Making the Most of Wood Ash - Cookstove Community

Making the Most of Wood Ash

Wood heat is messy. Limbs from the tree leave piles of debris everywhere, small pieces of the rounds fall off during splitting, bark crumbles off and gets all over the house when you bring it inside, and last but not least: There’s a pile of ash left in your stove after every burn. Most of us learn to accept all these little side-effects of heating with wood, the trade-off being quality, inexpensive warmth for our house. But what if there were a way to turn some of that mess into something useful?

Well, there is. Let’s talk about wood ash.

Wood Ash - Cookstove Community

Wood ash is far more useful than you might realize and, despite the mess it can make, you shouldn’t remove it from your stove after every burn. Ash acts as an insulator, giving the bottom of your firebox an additional layer to absorb and retain heat while your fire is burning. In addition, ash will help reflect heat back into the fire in much the same way that your firebrick does. That firebrick, however, has to be completely heated before it begins to reflect any heat and that process doesn’t take nearly as long with ash. By allowing ash to remain in the firebox, you’re also allowing the small coals produced by your fire to retain heat longer, leading to a hotter fire.

This is not to say you should never remove ash from your firebox. An inch of ash is usually enough to reflect heat, you should avoid allowing more than that to stay in your firebox when using it regularly, and always remove ash at the end of a burn season. Ash does have the ability to draw moisture, and by leaving it in an untouched firebox for months on end, you can actually rust out your stove.

When you do decide to remove ash, use a pail made of sheet metal with a bottom that does not touch the floor and place it on non-combustible surfaces (stone, brick, concrete, etc.). Due to ash being such a great insulator, it can retain heat for a surprisingly long time and you should always treat it as such. Ash particles are hazardous to inhale too, so make sure you wear a mask. However, once you remove the ash from your stove, you may not want to toss it.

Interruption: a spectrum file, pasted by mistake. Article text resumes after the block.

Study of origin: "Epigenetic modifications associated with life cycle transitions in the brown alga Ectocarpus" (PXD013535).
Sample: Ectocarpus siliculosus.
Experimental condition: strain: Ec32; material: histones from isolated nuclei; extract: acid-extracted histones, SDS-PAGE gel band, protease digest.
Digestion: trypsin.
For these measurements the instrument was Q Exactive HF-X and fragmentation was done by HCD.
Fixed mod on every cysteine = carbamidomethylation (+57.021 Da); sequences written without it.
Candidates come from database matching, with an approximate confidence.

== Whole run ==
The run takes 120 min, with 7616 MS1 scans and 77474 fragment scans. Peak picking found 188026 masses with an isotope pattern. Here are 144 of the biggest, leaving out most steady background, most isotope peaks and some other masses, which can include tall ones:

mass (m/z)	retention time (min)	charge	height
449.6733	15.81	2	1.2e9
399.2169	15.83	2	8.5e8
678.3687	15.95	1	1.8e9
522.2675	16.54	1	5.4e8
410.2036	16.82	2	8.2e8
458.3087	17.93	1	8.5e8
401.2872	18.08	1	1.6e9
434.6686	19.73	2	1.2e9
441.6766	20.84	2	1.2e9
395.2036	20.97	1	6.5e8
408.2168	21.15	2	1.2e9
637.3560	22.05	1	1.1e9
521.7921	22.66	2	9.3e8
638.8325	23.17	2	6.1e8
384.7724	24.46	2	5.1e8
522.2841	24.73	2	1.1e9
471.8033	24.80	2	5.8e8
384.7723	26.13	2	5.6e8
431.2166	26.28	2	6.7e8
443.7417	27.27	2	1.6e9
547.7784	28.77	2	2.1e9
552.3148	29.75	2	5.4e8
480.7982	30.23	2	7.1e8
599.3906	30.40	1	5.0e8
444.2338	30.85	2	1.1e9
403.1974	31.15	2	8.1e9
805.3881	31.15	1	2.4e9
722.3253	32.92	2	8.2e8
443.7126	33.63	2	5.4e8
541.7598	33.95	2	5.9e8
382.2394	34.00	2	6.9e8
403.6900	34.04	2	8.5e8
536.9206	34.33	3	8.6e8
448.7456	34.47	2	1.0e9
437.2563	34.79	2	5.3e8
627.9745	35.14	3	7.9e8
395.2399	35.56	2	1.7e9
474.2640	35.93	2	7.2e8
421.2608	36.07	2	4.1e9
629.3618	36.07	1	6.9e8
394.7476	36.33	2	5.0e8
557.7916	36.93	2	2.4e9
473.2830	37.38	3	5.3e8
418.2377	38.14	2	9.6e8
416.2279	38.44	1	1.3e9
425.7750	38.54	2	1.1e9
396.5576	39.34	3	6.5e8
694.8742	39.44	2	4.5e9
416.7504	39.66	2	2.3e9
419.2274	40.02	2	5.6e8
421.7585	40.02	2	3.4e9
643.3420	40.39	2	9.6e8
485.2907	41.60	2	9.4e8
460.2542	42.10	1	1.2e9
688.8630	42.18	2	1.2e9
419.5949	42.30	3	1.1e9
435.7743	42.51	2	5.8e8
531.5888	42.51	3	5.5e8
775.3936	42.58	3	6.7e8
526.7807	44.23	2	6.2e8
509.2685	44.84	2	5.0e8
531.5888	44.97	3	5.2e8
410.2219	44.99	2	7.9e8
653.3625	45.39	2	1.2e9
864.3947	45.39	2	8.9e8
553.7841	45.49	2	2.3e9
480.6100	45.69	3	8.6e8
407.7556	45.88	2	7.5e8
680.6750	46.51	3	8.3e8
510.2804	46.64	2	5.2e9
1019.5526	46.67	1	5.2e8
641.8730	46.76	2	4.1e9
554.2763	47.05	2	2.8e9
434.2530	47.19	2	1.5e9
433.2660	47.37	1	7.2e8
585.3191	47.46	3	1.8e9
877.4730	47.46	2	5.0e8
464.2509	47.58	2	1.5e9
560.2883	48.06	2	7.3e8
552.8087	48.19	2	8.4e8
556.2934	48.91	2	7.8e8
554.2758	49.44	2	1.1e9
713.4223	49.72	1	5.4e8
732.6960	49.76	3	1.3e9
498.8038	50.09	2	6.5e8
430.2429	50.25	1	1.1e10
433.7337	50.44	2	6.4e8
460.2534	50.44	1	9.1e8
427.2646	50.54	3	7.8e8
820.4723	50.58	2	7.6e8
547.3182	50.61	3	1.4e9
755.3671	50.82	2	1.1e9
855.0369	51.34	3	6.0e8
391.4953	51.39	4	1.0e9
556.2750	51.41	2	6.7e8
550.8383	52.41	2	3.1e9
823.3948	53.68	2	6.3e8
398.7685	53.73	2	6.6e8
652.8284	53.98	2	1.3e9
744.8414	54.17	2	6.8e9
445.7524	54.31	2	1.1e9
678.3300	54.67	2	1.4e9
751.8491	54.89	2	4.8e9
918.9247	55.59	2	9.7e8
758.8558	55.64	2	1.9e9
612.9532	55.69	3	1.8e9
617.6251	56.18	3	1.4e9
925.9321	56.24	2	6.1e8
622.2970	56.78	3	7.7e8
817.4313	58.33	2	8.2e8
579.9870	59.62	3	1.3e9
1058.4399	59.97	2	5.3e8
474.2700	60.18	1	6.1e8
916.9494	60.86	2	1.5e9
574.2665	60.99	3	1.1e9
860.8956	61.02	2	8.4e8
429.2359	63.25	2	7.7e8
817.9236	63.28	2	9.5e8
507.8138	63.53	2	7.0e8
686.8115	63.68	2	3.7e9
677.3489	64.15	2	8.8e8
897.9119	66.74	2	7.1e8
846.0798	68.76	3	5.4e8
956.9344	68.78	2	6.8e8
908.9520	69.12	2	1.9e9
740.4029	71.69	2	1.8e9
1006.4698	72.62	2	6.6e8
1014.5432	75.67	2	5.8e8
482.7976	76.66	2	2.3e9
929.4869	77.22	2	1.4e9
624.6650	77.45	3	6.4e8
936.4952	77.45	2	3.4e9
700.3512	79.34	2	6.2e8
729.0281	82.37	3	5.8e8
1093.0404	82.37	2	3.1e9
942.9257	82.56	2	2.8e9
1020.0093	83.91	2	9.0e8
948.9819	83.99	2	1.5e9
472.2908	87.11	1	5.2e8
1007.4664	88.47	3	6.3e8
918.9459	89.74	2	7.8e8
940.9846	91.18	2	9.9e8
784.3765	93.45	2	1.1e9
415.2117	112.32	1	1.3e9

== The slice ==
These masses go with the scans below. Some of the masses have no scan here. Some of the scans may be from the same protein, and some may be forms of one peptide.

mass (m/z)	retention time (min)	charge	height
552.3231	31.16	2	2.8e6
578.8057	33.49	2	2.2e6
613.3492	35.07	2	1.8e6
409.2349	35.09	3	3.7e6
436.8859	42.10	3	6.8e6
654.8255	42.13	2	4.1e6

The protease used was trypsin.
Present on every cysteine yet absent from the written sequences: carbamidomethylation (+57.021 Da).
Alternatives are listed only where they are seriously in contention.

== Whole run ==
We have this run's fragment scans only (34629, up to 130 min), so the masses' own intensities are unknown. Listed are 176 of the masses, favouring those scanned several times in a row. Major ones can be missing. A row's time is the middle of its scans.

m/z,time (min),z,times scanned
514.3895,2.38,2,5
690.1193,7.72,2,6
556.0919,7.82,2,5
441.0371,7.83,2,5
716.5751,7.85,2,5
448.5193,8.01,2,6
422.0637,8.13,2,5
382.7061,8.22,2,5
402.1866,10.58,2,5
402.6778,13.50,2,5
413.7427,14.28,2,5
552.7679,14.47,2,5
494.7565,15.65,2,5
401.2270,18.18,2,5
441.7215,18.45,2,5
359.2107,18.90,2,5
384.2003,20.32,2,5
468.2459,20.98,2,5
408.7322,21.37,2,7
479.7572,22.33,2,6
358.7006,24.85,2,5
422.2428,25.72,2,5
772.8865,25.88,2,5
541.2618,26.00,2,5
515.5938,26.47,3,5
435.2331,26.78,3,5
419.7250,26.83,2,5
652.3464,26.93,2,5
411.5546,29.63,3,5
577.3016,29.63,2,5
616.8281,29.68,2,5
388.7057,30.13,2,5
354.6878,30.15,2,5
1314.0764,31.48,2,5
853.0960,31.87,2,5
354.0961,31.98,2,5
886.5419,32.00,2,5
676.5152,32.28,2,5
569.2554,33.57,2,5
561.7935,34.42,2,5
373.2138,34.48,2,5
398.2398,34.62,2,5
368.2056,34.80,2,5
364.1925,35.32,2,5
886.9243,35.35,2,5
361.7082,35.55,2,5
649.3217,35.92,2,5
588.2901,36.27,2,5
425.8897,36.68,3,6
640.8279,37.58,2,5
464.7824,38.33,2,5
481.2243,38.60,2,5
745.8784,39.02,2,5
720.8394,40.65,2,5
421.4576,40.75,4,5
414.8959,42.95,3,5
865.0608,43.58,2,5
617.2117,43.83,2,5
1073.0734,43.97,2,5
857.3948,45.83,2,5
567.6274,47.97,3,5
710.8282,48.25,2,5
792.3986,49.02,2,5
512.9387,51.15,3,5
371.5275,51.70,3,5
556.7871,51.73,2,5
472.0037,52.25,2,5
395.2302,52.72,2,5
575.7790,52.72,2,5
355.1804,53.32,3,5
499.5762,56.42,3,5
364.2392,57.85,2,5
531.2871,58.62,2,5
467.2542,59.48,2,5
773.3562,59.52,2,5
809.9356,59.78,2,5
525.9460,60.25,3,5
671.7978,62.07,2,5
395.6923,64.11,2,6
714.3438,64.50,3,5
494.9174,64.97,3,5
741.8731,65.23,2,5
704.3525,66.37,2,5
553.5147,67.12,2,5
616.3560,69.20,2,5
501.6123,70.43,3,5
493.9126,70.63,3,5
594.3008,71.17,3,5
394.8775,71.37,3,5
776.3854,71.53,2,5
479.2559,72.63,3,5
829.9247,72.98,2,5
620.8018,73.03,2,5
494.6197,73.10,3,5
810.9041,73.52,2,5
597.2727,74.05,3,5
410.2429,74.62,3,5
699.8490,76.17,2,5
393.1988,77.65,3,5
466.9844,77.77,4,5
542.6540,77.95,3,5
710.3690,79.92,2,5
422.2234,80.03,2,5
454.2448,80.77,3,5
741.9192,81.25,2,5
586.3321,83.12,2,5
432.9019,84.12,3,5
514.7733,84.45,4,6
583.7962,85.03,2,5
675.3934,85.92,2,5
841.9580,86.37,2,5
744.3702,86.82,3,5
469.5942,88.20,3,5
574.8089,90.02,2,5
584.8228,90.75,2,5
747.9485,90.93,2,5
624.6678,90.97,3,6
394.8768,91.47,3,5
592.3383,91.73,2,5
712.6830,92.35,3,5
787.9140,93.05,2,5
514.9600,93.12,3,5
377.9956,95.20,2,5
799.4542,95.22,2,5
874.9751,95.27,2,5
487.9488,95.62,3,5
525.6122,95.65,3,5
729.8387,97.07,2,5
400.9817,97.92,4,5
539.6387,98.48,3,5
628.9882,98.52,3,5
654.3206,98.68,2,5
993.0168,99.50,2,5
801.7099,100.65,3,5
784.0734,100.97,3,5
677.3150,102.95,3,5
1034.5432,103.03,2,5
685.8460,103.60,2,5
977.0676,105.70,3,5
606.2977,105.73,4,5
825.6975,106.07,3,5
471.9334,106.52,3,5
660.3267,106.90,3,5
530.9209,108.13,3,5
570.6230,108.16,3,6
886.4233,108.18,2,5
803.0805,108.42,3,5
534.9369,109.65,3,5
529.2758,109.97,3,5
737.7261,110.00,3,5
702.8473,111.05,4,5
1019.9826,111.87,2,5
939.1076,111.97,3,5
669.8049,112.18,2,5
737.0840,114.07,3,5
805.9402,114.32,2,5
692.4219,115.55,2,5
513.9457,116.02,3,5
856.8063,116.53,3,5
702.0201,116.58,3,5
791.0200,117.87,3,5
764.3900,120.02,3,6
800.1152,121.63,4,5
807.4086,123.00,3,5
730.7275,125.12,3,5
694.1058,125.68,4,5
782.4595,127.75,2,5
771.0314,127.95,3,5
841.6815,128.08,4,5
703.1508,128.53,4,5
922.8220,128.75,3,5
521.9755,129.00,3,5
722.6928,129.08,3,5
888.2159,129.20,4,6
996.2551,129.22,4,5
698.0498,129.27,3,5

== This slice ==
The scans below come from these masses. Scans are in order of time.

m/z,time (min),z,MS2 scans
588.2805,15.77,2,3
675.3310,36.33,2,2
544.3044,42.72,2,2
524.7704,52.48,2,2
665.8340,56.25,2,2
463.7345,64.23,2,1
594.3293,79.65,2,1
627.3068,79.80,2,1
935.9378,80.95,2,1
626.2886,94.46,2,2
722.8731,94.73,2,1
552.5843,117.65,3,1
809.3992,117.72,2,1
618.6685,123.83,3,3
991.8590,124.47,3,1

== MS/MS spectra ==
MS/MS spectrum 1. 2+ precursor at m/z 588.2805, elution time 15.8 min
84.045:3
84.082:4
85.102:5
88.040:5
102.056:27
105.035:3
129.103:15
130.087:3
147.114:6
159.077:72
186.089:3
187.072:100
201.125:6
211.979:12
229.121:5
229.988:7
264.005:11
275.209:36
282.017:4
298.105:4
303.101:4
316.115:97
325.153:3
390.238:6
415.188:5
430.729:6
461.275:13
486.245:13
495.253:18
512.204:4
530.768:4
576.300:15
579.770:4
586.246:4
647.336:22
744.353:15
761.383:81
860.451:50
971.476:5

Wood itself contains a number of elements such as carbon, oxygen, hydrogen, and nitrogen, with many others in smaller quantities. When you burn wood, the nitrogen and sulfur turn to gas and leave up your chimney while calcium, potassium, magnesium, and other trace elements remain. These elements are the same used in liming, a process that neutralizes soils acidity.

What does that mean for your wood ash?

Ash in Garden - Cookstove Community

Highly acidic soil makes it harder for plants to grow- everything from your garden to your yard will struggle if your area’s soil is too acidic. Adding a liming agent, such as wood ash, can help return your soil to a less-acidic state and facilitate stronger plants with better growth. Wood ash provides phosphorous, potassium, calcium, boron and other elements to the soil that growing plants crave. Hardwood ash in particular contains a higher percentage of nutrients than softwood ash (Doug Fir, Pine, etc.).

It’s important to note that not all soil needs this, and you should test yours before deciding to add ash. If your soil has a pH level greater than 7.0, you don’t need any ash. If you live in a dry area that sees relatively little rainfall, chances are your soil is alkaline and won’t benefit from a liming agent. But, if you live in an area of high rainfall, it’s very likely that applying some wood ash to your garden can be beneficial. Not only that, but sprinkling it across your lawn can also help facilitate that lush, green grass you’ve always wanted.

Wood ash also repels insects and pests like slugs and snails due to its ability to draw moisture (it essentially sucks the water out of their bodies), so even just sprinkling ash around the base of your plants can be beneficial. This should only be done occasionally, as overdoing it can actually harm your soil. Another use: The elements found in wood ash also help the microorganisms found in compost piles break down organic materials, so if you sprinkle ash onto a layer of compost, you’re helping it breakdown faster.

One of the reasons we love heating with wood is the way it allows us to connect with nature. It’s a rewarding connection, made all the more so when you realize that, right down to it’s very ashes, wood can improve our lives.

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One Comment

  1. I talked with an elder recently who reminisced on how her one-room school in South Dakota was heated with a wood stove. Many of the kids would bring a raw potato to school and their teacher would place it in the wood ash drawer. By lunch they had a perfectly baked potato!
    I tried this with my wood furnace. I wrapped my potatoes in foil, placed them in the ash and, with tongs, turned them every so often. It works and it is so satisfying to take advantage of another otherwise wasted heat source. Try it!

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